Conclusions Duodenal ESD for NASDTs may achieve higher en-bloc and complete resections at the expense of a greater perforation rate compared to EMR. The impact on local recurrence remains uncertain.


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Introduction

Endoscopic submucosal dissection (ESD) has been widely accepted and was developed treatment of esophageal, gastric, colonic and rectal lesions, allowing high en-bloc and curative resection rates with a satisfactory safety profile [1] [2] [3]. However, duodenal lesions are uncommon and there is no consensus on the role of ESD in the small bowel, where dissection may be much more challenging with a high incidence of adverse events even in experienced centers [4] [5]. Indeed, there are no randomized studies or meta-analyses assessing ESD vs. endoscopic mucosal resection (EMR) outcomes and the European Society of Gastrointestinal Endoscopy does not recommend ESD in the duodenum [6]. Conversely, EMR has been reported to be an effective therapeutic option in sporadic non-ampullary duodenal tumors [7], but resections in piecemeal fashion may lead to a non-negligible recurrence rate [8]. Thus, the duodenum seems to be the new barrier of ESD, as the usefulness and safety of this technique remain unclear. The aim of the current systematic review and meta-analysis was to comparatively assess the characteristics and outcomes of ESD and EMR procedures for non-ampullary superficial duodenal tumors (NASDTs) who underwent EMR and ESD procedures.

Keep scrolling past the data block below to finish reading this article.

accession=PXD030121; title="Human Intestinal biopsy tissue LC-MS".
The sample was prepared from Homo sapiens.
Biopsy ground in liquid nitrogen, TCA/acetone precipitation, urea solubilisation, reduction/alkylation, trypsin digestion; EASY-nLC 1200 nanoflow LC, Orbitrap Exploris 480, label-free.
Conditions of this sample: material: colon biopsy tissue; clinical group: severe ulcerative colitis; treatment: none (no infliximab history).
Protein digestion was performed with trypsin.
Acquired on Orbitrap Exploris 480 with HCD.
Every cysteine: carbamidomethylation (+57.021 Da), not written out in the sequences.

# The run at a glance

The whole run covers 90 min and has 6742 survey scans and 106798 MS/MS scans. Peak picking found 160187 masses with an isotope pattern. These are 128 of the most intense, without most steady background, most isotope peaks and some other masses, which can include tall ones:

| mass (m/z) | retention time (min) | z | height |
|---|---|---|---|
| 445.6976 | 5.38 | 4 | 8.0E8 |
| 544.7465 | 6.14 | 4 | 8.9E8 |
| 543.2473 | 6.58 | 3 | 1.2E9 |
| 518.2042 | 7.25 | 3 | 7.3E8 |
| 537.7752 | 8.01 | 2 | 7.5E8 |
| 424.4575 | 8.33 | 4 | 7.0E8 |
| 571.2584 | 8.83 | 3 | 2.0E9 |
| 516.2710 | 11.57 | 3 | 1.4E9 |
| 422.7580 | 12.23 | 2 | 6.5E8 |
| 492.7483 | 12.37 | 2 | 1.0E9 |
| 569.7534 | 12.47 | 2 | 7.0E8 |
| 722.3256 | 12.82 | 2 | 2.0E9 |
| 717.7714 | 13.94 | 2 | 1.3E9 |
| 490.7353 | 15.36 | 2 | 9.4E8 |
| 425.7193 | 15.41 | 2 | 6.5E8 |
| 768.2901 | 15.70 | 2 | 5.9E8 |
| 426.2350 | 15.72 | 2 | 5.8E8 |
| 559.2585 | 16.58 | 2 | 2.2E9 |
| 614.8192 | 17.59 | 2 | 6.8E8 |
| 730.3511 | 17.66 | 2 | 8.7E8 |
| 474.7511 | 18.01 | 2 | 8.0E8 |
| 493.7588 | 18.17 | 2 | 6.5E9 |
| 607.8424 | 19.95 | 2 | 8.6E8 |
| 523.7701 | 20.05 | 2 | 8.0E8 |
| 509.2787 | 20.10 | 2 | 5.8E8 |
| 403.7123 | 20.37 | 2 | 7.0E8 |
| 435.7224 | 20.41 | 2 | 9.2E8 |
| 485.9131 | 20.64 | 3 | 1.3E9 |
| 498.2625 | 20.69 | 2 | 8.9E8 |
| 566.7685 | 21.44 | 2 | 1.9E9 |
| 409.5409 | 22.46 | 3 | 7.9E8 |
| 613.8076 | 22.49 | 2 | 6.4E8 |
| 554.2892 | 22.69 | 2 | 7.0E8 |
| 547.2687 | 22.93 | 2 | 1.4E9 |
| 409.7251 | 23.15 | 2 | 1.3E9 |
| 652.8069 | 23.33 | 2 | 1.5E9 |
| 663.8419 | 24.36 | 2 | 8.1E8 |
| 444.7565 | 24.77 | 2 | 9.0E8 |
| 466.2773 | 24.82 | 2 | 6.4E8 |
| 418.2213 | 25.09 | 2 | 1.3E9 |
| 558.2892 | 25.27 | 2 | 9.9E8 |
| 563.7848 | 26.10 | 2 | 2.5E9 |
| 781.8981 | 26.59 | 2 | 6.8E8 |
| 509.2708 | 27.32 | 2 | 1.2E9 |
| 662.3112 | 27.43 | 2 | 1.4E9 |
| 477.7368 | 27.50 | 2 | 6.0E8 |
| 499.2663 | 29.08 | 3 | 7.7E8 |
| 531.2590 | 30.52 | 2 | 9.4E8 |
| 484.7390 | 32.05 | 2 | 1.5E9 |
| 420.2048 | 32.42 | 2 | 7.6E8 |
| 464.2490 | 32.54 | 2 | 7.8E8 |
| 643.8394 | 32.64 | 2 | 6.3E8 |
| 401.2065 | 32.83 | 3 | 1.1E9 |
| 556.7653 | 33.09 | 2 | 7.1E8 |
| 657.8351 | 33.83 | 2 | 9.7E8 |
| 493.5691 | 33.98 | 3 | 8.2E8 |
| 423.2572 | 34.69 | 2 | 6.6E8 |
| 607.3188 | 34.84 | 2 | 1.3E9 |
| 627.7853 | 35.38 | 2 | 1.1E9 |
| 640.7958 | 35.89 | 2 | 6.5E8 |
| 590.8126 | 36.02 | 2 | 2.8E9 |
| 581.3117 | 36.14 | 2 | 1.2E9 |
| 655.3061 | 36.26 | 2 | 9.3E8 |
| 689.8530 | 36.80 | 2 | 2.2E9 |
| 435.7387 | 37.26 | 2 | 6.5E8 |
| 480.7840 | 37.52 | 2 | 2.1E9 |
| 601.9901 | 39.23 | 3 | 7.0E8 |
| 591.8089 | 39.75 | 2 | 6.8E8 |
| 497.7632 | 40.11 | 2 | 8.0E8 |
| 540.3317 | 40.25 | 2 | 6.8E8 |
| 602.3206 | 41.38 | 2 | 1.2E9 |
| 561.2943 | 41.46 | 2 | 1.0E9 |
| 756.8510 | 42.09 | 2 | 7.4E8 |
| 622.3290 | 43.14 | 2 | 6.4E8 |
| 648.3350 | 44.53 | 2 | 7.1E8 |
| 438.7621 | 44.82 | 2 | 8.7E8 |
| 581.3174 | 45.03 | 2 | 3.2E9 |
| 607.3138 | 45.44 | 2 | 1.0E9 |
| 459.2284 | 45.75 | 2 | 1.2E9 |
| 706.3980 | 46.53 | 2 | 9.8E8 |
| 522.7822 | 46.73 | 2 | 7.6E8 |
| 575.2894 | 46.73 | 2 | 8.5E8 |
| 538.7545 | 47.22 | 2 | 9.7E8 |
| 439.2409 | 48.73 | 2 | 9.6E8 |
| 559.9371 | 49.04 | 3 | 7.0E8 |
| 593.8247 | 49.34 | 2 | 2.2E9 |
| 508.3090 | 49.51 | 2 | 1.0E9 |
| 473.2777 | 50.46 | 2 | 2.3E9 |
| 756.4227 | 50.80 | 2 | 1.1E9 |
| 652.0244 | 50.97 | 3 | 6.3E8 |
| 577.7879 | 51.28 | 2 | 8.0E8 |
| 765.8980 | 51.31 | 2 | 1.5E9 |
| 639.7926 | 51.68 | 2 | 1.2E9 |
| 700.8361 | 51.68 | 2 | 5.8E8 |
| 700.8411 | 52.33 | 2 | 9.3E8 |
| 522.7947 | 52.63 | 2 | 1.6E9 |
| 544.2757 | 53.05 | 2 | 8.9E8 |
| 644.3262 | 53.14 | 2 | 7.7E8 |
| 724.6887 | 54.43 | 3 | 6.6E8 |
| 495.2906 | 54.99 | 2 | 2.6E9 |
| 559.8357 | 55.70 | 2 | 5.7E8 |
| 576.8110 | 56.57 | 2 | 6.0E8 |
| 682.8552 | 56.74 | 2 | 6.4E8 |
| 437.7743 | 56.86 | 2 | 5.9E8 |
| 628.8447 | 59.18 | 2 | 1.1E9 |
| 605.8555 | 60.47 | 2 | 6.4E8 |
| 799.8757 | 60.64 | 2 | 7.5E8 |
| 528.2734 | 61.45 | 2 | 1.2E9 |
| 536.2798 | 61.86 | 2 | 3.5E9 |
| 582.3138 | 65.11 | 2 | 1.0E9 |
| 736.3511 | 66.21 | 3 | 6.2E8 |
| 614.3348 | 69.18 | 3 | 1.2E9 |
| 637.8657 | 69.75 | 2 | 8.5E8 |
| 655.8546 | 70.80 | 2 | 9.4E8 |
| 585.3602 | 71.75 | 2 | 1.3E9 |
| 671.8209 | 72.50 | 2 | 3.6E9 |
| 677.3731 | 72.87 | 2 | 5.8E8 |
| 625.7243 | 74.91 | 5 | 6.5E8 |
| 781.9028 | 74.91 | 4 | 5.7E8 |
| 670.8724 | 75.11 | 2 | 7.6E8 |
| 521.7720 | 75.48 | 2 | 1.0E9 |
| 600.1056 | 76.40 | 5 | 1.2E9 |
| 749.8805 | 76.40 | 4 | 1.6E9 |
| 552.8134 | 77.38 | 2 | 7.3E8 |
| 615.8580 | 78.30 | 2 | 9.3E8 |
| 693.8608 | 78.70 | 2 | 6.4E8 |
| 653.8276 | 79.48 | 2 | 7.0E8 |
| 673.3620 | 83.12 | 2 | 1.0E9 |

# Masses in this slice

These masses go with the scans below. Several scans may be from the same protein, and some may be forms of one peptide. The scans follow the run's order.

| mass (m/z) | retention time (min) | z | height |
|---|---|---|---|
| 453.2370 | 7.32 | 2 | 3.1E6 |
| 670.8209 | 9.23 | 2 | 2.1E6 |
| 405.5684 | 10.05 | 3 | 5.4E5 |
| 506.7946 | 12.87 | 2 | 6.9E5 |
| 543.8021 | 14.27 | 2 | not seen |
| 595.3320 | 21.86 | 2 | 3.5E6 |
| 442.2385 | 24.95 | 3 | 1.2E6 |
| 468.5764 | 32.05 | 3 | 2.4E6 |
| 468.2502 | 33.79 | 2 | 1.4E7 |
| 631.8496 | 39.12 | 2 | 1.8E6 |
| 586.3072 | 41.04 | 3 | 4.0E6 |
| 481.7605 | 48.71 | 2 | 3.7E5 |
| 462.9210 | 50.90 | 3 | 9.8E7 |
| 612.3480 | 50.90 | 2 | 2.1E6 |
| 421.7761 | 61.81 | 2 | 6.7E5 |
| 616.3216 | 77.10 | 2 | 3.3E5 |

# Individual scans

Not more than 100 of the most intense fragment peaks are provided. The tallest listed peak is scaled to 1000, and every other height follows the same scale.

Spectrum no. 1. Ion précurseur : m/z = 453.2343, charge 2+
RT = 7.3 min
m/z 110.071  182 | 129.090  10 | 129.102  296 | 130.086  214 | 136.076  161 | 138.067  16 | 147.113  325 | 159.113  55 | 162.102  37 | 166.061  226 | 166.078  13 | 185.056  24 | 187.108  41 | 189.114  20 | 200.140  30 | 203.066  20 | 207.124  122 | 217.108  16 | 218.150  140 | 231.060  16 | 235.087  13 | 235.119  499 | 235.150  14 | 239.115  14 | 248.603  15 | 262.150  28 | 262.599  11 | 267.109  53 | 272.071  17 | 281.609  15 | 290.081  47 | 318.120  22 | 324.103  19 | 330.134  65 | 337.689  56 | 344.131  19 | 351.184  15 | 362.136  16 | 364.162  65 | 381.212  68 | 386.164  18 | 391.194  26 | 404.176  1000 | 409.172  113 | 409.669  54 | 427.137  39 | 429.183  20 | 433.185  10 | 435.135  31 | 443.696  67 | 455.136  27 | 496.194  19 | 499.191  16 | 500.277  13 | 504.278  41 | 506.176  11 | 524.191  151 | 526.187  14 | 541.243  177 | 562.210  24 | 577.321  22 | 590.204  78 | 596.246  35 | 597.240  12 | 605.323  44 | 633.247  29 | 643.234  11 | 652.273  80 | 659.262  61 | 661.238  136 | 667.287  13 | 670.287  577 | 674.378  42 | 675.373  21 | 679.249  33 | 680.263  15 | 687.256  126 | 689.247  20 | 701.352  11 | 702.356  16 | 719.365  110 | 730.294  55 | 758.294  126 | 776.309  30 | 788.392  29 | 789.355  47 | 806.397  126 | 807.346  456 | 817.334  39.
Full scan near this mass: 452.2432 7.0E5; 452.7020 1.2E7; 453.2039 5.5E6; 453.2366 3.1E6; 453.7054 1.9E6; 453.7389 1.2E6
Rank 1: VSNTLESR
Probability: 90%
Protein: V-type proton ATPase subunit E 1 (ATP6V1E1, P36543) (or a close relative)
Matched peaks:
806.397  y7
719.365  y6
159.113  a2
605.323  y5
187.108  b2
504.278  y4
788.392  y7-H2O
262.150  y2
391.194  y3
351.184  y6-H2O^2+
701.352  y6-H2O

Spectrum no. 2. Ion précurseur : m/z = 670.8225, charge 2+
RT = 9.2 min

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Methods

Search strategy

A literature search was conducted in MEDLINE (through PubMed), Scopus and the Cochrane Library up to August 6, 2017. The medical terms “((ESD OR endoscopic submucosal dissection) OR (EMR OR endoscopic mucosal resection)) AND (duodenal OR duodenum OR small bowel OR non-ampullary)” were used. Two review authors (EPCR, LQ) independently screened references and selected studies for inclusion, assessed eligibility and validity of each study and extracted data. Any disagreements were resolved by reviewing an article and settled by consensus. We also searched the references of included articles to identify other potentially relevant articles (citing reference search). A parallel manual search was also performed using Google Scholar. All human studies subjected to adult population (> 18 years old) and published in English were considered. All duplicate studies were removed.

First, titles and abstracts of papers were examined to exclude irrelevant articles. Next, the full text of all selected studies was screened according to inclusion and exclusion criteria. Efforts were made to contact the corresponding author if the study information was incomplete. The Preferred Reporting Items for Systematic Reviews and Meta-Analyses (PRISMA) Statement has been used in the preparation of this manuscript. The current review and meta-analysis was prospectively registered in PROSPERO database (CRD42017073197) and approved by the local Ethics Committee.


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Selection criteria